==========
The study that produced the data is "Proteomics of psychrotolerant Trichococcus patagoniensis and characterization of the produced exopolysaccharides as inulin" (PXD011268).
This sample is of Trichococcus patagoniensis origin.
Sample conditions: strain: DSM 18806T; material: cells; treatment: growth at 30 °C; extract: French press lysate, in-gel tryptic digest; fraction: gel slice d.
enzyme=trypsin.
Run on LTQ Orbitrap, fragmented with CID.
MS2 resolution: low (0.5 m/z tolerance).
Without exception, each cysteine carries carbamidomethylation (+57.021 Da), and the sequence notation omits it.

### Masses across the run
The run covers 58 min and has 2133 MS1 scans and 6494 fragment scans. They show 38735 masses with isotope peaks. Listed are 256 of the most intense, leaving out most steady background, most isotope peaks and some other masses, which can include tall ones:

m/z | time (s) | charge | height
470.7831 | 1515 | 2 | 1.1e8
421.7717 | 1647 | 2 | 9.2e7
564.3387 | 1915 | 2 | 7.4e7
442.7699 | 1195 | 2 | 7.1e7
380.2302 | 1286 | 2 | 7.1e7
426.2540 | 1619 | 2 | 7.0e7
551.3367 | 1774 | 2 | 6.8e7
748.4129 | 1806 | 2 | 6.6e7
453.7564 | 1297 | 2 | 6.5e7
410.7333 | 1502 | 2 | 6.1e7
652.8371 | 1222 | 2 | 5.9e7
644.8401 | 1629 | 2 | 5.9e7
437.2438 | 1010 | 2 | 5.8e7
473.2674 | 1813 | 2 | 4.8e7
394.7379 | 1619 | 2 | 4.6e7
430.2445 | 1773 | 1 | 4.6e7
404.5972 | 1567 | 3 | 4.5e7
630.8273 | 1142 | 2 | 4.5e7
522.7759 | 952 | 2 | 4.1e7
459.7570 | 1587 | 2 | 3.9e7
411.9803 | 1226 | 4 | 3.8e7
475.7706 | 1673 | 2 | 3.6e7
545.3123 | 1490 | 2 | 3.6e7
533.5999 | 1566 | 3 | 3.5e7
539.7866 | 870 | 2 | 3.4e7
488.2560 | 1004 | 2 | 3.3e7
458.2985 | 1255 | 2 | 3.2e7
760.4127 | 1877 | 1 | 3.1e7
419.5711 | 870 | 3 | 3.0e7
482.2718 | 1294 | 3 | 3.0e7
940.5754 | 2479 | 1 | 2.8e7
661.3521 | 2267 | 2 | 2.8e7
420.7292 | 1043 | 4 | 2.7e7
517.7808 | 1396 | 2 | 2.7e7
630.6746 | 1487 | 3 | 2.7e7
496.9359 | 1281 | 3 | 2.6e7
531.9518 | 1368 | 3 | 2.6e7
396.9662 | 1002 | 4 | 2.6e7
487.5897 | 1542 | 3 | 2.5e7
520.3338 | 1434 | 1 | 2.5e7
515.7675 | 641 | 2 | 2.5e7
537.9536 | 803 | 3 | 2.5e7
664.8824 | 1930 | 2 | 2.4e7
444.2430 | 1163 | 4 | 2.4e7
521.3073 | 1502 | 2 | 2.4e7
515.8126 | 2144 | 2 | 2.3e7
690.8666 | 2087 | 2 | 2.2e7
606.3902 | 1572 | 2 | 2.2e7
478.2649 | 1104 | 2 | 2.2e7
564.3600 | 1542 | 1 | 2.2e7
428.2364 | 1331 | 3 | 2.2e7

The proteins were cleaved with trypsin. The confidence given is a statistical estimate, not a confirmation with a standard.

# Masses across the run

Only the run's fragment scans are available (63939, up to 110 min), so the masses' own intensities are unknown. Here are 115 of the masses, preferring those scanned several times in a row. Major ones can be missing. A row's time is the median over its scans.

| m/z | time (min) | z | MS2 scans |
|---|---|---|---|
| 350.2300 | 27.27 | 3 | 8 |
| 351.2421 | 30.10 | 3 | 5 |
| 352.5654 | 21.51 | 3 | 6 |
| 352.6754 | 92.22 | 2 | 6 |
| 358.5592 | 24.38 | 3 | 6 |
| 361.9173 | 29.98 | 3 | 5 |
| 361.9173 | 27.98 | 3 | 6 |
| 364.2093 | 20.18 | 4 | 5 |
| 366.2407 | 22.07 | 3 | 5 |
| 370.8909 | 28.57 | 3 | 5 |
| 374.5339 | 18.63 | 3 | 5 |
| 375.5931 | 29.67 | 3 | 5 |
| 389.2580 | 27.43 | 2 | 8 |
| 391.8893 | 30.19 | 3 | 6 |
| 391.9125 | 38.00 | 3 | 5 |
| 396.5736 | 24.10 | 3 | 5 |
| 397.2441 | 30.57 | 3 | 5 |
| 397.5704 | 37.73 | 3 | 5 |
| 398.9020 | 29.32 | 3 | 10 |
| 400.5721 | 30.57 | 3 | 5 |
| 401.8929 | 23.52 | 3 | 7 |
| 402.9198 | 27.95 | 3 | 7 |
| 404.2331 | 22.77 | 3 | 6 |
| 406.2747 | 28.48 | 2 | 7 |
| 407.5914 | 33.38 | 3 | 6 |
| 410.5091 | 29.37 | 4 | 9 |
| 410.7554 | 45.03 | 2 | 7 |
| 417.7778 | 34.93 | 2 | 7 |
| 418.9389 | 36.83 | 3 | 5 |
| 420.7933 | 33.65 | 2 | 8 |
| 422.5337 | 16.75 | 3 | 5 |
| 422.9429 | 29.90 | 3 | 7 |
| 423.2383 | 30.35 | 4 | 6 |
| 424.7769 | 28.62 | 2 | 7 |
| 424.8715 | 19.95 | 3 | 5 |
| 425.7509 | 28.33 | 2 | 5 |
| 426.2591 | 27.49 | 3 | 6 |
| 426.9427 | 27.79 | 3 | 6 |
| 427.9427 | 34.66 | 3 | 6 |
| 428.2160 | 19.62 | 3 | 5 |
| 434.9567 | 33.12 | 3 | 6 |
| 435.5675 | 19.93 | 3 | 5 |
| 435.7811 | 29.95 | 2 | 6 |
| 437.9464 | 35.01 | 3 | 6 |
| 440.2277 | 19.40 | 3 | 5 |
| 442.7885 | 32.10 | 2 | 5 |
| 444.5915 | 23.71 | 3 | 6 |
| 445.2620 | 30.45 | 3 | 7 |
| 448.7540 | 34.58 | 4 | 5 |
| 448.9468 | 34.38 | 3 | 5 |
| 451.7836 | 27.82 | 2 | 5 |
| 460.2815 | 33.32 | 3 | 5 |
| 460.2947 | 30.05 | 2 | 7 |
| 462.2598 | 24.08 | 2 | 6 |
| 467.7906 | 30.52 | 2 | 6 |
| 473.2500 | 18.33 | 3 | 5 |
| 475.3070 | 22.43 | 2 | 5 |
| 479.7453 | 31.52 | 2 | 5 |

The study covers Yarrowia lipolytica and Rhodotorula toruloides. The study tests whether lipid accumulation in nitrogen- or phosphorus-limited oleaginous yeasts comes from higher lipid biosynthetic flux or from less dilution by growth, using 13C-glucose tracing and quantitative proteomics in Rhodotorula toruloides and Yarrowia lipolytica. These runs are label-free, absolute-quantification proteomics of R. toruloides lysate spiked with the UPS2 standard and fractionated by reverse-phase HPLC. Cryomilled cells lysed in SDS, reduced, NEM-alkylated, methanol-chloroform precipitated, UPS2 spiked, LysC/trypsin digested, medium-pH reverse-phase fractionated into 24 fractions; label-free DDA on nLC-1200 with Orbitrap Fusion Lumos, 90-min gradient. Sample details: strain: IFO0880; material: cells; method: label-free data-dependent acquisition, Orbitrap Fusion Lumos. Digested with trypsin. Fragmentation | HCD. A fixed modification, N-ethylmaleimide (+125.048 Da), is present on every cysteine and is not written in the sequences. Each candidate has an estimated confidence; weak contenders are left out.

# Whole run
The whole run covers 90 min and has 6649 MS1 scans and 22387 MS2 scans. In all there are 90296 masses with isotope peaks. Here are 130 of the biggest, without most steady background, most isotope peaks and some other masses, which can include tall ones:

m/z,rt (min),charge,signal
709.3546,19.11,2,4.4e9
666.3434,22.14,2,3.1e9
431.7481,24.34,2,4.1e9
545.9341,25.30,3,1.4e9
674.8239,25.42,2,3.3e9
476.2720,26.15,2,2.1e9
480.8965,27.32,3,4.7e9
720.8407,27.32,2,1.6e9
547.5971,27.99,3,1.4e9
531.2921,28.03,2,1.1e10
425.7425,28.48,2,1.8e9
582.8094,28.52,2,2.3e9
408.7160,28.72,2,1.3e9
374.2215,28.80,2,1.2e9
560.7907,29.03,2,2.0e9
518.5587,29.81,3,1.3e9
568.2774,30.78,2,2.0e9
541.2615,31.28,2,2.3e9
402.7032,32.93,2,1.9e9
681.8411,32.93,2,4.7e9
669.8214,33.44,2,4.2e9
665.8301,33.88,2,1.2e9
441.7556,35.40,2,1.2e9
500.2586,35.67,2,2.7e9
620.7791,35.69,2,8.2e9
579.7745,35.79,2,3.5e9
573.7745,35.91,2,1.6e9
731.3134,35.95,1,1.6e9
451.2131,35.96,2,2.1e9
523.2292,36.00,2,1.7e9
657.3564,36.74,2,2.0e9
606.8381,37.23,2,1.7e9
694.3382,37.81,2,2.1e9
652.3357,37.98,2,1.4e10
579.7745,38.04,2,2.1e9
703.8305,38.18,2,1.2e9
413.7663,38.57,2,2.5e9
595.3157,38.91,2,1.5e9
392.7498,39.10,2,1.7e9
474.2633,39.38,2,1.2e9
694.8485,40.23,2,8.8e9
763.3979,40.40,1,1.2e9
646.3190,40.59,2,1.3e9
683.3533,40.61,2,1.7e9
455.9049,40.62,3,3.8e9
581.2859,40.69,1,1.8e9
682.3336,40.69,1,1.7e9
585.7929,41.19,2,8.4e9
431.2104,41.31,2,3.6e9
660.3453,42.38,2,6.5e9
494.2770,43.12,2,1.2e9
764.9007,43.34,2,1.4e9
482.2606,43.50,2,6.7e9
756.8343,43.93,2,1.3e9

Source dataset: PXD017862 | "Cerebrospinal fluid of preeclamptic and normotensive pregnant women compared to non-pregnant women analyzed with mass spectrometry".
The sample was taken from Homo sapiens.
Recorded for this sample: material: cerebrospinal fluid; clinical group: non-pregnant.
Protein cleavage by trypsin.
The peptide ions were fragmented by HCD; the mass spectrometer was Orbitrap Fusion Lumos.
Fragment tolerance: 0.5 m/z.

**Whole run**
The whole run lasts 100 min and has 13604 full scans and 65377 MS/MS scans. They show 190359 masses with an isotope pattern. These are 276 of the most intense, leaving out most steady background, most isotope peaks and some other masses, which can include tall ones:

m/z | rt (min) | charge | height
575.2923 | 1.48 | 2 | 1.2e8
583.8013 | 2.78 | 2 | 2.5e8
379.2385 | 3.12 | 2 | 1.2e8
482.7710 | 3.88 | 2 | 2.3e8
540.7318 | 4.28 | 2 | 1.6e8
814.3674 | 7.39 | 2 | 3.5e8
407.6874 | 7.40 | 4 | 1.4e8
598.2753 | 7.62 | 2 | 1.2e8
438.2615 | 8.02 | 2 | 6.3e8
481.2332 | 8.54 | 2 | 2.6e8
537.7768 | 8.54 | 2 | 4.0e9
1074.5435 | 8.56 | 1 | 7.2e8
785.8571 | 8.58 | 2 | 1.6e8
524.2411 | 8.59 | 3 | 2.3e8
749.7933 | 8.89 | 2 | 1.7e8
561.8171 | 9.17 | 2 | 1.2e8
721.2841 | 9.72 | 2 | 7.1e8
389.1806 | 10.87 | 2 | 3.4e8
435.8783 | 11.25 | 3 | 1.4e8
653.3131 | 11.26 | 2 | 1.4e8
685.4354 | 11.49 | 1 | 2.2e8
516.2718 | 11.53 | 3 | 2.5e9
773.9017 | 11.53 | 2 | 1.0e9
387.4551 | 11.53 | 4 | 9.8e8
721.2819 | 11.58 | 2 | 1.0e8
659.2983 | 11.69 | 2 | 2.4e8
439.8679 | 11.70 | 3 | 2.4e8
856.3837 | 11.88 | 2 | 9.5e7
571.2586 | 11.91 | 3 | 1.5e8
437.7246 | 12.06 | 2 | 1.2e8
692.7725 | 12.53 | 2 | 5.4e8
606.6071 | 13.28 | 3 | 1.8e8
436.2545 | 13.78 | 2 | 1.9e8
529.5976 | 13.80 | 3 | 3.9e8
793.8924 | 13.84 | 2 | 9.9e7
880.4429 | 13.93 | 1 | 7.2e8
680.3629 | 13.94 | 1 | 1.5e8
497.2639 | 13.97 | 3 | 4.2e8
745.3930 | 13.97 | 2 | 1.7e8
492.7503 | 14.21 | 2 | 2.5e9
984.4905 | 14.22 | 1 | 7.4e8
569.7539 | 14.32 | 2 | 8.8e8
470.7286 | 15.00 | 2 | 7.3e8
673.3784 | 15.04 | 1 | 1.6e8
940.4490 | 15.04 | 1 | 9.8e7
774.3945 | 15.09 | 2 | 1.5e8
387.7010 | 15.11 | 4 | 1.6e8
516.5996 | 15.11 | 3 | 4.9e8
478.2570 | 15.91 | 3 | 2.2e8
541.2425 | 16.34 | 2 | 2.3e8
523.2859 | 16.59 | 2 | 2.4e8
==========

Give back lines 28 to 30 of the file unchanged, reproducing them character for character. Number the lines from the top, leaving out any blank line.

630.8273 | 1142 | 2 | 4.5e7
522.7759 | 952 | 2 | 4.1e7
459.7570 | 1587 | 2 | 3.9e7